Broker accused of ‘wild goose chase’Comment on this story
Durban - An investment broker operating from his home at Zimbali Estate, north of Durban, is facing sequestration amid allegations that he stole about R1.5 million from just one client who he has been fobbing off with false promises and fake documents.
Part-time radio announcer Sachin Lalla, and his wife, Priya, who run SPG Fund Managers, have both been provisionally sequestrated in terms of an order granted by Durban High Court acting Judge Nkosinathi Chili late last year.
When the matter came back to court last week, the couple asked for more time to file papers opposing the order’s being made final, claiming that they had no money anyway, so their sequestration would be of no benefit to their creditors.
But their client, Mavendhrian Reddy, who brought the application against them, wants to know what has happened to his money and suggests that there may be other investors in the same boat as him. He also believes the couple have assets which, if placed under the care of a trustee, could be sold and the money could be used to pay creditors.
He says the couple are in the process of selling a second property that they own.
Their home on the estate, he said, was filled with antiques and their office with expensive computer equipment.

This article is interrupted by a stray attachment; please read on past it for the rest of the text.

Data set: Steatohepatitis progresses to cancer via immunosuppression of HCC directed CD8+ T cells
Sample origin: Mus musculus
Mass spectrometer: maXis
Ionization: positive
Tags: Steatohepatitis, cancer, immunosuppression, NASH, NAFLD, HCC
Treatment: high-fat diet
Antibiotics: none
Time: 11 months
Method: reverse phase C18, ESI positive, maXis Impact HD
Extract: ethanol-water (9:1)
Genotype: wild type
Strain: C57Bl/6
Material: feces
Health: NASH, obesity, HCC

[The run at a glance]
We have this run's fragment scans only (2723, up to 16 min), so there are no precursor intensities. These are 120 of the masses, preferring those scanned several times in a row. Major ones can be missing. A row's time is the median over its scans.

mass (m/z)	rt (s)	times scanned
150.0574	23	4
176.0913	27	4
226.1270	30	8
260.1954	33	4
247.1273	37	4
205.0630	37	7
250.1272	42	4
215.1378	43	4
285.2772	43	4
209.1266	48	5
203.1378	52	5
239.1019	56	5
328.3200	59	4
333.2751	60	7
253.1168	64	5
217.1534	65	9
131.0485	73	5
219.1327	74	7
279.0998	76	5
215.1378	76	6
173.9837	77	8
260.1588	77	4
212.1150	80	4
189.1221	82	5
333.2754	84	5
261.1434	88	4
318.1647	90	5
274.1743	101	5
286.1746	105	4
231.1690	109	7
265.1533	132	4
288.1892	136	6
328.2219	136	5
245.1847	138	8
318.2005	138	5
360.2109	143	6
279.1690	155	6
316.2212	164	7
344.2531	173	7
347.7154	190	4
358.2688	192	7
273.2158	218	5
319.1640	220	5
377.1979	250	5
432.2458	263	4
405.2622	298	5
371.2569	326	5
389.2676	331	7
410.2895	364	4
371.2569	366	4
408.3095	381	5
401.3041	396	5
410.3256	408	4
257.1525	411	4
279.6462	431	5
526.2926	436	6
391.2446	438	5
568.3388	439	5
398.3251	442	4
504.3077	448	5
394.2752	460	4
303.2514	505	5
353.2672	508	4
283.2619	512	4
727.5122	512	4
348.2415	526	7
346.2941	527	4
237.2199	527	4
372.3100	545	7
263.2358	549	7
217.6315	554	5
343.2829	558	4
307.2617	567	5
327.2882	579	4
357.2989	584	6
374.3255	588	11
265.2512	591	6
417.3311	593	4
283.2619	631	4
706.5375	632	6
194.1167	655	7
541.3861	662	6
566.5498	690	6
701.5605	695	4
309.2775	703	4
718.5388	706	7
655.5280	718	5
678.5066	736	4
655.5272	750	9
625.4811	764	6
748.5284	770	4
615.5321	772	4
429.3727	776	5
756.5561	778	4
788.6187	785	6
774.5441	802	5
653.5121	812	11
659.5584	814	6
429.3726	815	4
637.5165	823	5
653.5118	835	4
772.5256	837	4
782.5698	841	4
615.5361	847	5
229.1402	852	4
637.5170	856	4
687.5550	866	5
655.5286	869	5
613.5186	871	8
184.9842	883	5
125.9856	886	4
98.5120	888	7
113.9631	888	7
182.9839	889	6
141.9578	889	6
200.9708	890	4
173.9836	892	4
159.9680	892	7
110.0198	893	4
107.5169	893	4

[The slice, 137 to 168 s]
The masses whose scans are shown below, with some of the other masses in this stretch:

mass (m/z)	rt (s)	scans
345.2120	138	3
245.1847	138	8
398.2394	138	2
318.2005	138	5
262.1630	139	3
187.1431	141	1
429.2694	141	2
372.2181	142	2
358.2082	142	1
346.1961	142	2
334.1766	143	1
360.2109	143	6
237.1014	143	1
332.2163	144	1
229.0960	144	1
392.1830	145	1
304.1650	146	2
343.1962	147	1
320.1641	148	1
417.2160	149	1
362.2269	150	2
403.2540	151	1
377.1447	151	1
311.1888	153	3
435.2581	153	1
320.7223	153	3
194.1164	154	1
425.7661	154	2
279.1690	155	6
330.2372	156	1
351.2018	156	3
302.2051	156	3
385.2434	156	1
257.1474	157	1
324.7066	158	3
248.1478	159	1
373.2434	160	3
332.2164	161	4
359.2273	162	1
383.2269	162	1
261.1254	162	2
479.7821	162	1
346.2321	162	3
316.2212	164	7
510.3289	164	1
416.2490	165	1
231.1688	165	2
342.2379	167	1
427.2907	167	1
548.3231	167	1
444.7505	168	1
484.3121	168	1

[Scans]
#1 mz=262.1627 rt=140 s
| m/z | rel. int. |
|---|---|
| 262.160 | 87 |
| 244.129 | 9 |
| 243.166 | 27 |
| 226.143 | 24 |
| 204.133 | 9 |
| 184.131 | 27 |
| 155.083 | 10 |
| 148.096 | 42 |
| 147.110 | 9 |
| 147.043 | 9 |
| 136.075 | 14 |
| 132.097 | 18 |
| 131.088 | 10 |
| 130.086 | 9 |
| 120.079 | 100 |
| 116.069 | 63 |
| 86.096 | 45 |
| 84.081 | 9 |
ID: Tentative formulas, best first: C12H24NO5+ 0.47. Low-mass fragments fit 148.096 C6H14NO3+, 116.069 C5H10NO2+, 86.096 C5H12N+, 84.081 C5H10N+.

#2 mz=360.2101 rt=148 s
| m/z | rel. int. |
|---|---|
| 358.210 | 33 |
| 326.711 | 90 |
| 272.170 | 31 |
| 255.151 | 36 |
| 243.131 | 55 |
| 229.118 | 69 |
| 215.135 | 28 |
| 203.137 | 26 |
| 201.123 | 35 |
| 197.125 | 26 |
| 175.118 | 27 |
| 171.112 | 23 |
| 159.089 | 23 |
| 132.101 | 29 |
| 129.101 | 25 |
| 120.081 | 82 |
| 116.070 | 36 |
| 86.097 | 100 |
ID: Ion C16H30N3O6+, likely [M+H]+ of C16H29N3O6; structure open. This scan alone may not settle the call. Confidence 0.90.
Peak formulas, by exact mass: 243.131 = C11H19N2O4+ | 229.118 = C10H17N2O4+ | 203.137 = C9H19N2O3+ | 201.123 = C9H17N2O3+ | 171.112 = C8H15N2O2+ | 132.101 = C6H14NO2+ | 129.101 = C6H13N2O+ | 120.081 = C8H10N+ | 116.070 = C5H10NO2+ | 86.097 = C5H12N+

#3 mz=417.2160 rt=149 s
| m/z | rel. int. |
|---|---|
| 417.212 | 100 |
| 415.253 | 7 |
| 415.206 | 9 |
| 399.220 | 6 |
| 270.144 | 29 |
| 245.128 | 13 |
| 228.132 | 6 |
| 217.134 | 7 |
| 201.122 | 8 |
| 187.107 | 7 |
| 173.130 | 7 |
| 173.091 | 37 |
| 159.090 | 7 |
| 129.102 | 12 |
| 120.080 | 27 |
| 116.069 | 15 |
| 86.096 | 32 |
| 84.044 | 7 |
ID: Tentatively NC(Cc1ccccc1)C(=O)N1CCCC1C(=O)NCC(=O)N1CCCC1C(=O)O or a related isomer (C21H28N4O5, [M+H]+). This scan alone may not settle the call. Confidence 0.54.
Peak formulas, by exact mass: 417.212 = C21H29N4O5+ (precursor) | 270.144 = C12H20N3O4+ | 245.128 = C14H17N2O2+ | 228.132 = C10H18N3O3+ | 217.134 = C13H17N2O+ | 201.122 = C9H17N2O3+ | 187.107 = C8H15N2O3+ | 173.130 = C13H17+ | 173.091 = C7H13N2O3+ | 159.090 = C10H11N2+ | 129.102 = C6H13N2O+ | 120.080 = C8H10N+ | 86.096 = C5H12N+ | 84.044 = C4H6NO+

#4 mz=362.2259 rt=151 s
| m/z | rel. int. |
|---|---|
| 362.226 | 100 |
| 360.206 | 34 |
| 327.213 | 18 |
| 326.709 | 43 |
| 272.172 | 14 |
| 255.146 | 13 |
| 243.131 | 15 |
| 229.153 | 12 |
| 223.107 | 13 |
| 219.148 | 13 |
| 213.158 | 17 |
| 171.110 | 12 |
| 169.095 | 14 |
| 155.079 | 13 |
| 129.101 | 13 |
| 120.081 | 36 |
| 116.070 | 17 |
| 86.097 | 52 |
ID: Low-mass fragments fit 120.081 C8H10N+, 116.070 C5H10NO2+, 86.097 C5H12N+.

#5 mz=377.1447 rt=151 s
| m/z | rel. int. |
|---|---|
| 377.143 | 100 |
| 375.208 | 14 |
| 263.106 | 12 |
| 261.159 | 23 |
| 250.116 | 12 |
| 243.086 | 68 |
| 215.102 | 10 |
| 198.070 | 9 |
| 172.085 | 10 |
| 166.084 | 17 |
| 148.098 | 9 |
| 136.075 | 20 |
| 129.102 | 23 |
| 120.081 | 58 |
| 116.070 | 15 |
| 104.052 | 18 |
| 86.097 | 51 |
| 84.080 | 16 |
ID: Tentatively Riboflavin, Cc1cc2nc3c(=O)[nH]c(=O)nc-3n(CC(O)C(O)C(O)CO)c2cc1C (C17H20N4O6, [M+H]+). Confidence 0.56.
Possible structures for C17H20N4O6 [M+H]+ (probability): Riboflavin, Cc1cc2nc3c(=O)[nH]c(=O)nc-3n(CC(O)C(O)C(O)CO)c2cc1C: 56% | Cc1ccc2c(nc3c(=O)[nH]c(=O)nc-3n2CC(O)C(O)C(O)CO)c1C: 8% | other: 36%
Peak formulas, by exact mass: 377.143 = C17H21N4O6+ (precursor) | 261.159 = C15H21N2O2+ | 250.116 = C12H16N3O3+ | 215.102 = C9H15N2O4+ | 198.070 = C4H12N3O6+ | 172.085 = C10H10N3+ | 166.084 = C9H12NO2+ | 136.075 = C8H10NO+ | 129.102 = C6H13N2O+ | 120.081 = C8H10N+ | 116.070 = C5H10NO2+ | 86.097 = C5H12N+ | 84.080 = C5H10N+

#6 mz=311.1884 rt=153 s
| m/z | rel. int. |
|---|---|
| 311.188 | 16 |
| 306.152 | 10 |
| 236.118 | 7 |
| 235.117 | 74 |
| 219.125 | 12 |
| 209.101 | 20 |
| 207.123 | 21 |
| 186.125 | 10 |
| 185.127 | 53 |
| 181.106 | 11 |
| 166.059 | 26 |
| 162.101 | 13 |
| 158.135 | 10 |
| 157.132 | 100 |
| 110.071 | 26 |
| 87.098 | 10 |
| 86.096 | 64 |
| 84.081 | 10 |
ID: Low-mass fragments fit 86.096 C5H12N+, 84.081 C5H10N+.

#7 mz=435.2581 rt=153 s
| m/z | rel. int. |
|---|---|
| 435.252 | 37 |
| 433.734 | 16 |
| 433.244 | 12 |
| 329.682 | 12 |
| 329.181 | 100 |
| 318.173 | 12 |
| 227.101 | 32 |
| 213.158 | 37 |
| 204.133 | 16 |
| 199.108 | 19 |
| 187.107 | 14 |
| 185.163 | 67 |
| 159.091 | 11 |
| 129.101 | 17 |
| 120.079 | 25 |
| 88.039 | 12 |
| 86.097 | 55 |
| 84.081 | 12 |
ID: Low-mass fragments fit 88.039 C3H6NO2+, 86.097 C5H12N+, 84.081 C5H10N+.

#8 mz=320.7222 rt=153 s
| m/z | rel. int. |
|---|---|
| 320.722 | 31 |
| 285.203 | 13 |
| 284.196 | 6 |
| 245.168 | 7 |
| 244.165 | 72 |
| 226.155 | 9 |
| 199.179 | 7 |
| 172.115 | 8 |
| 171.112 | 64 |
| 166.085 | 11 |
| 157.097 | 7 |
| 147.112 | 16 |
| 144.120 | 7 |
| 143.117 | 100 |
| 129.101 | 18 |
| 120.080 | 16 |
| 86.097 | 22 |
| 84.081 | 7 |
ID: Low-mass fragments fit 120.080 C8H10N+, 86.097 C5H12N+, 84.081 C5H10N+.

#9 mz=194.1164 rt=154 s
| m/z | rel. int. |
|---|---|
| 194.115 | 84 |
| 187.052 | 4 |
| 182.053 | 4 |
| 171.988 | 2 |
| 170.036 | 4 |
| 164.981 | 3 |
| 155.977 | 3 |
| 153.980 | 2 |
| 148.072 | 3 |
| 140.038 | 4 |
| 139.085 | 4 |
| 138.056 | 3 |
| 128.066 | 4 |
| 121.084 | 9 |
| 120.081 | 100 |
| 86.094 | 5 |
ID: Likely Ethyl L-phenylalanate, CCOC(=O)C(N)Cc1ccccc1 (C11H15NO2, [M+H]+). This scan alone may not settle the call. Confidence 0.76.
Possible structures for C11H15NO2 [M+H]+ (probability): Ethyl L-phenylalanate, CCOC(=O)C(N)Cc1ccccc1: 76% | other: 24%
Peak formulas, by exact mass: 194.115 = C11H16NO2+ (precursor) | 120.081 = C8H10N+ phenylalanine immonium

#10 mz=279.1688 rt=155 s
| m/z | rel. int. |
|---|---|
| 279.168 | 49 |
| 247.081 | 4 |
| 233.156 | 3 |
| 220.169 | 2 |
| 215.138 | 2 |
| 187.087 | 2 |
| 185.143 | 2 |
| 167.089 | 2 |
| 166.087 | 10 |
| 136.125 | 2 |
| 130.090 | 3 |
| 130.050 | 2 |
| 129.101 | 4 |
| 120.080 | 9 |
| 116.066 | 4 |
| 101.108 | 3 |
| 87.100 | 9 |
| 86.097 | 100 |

He said that Lalla had another “fledgling” internet-based grocery supply service on the estate.
And just recently, Lalla had posted on his Facebook site that SPG Fund Managers had acquired 100 000 shares in Mediclinic International Limited, the total value being about R7 million, although, Reddy said, “I have good reason to believe this posting is false and designed to attract further investments from unsuspecting people.”
Reddy said he had known the couple for about five years and that Lalla had worked for him as a bookkeeper and accountant.
In November 2011, Lalla told him he was establishing an investment business – an authorised financial services provider – which promised returns of between 20 and 30 percent.
Reddy said between then and November last year, he was persuaded by the couple to invest various amounts.
When he asked for his money back, he was “led on a wild goose chase”, with lawyers’ letters, which proved to be false, and fake bank payment notifications.
He said he was misled that some of his money had been invested with JP Morgan but, in an e-mail in October last year, he was told: “We only have a brokerage account with JP Morgan. The contingency fund is what we named our investment… it has nothing to do with JP Morgan.”
Reddy said he had reached the end of his tether and wanted his money, plus interest, back.
He said he had also now discovered that the company was not registered with the Financial Services Board and the number it was using belonged to another company, based in New Germany.
The matter will be back before court next week.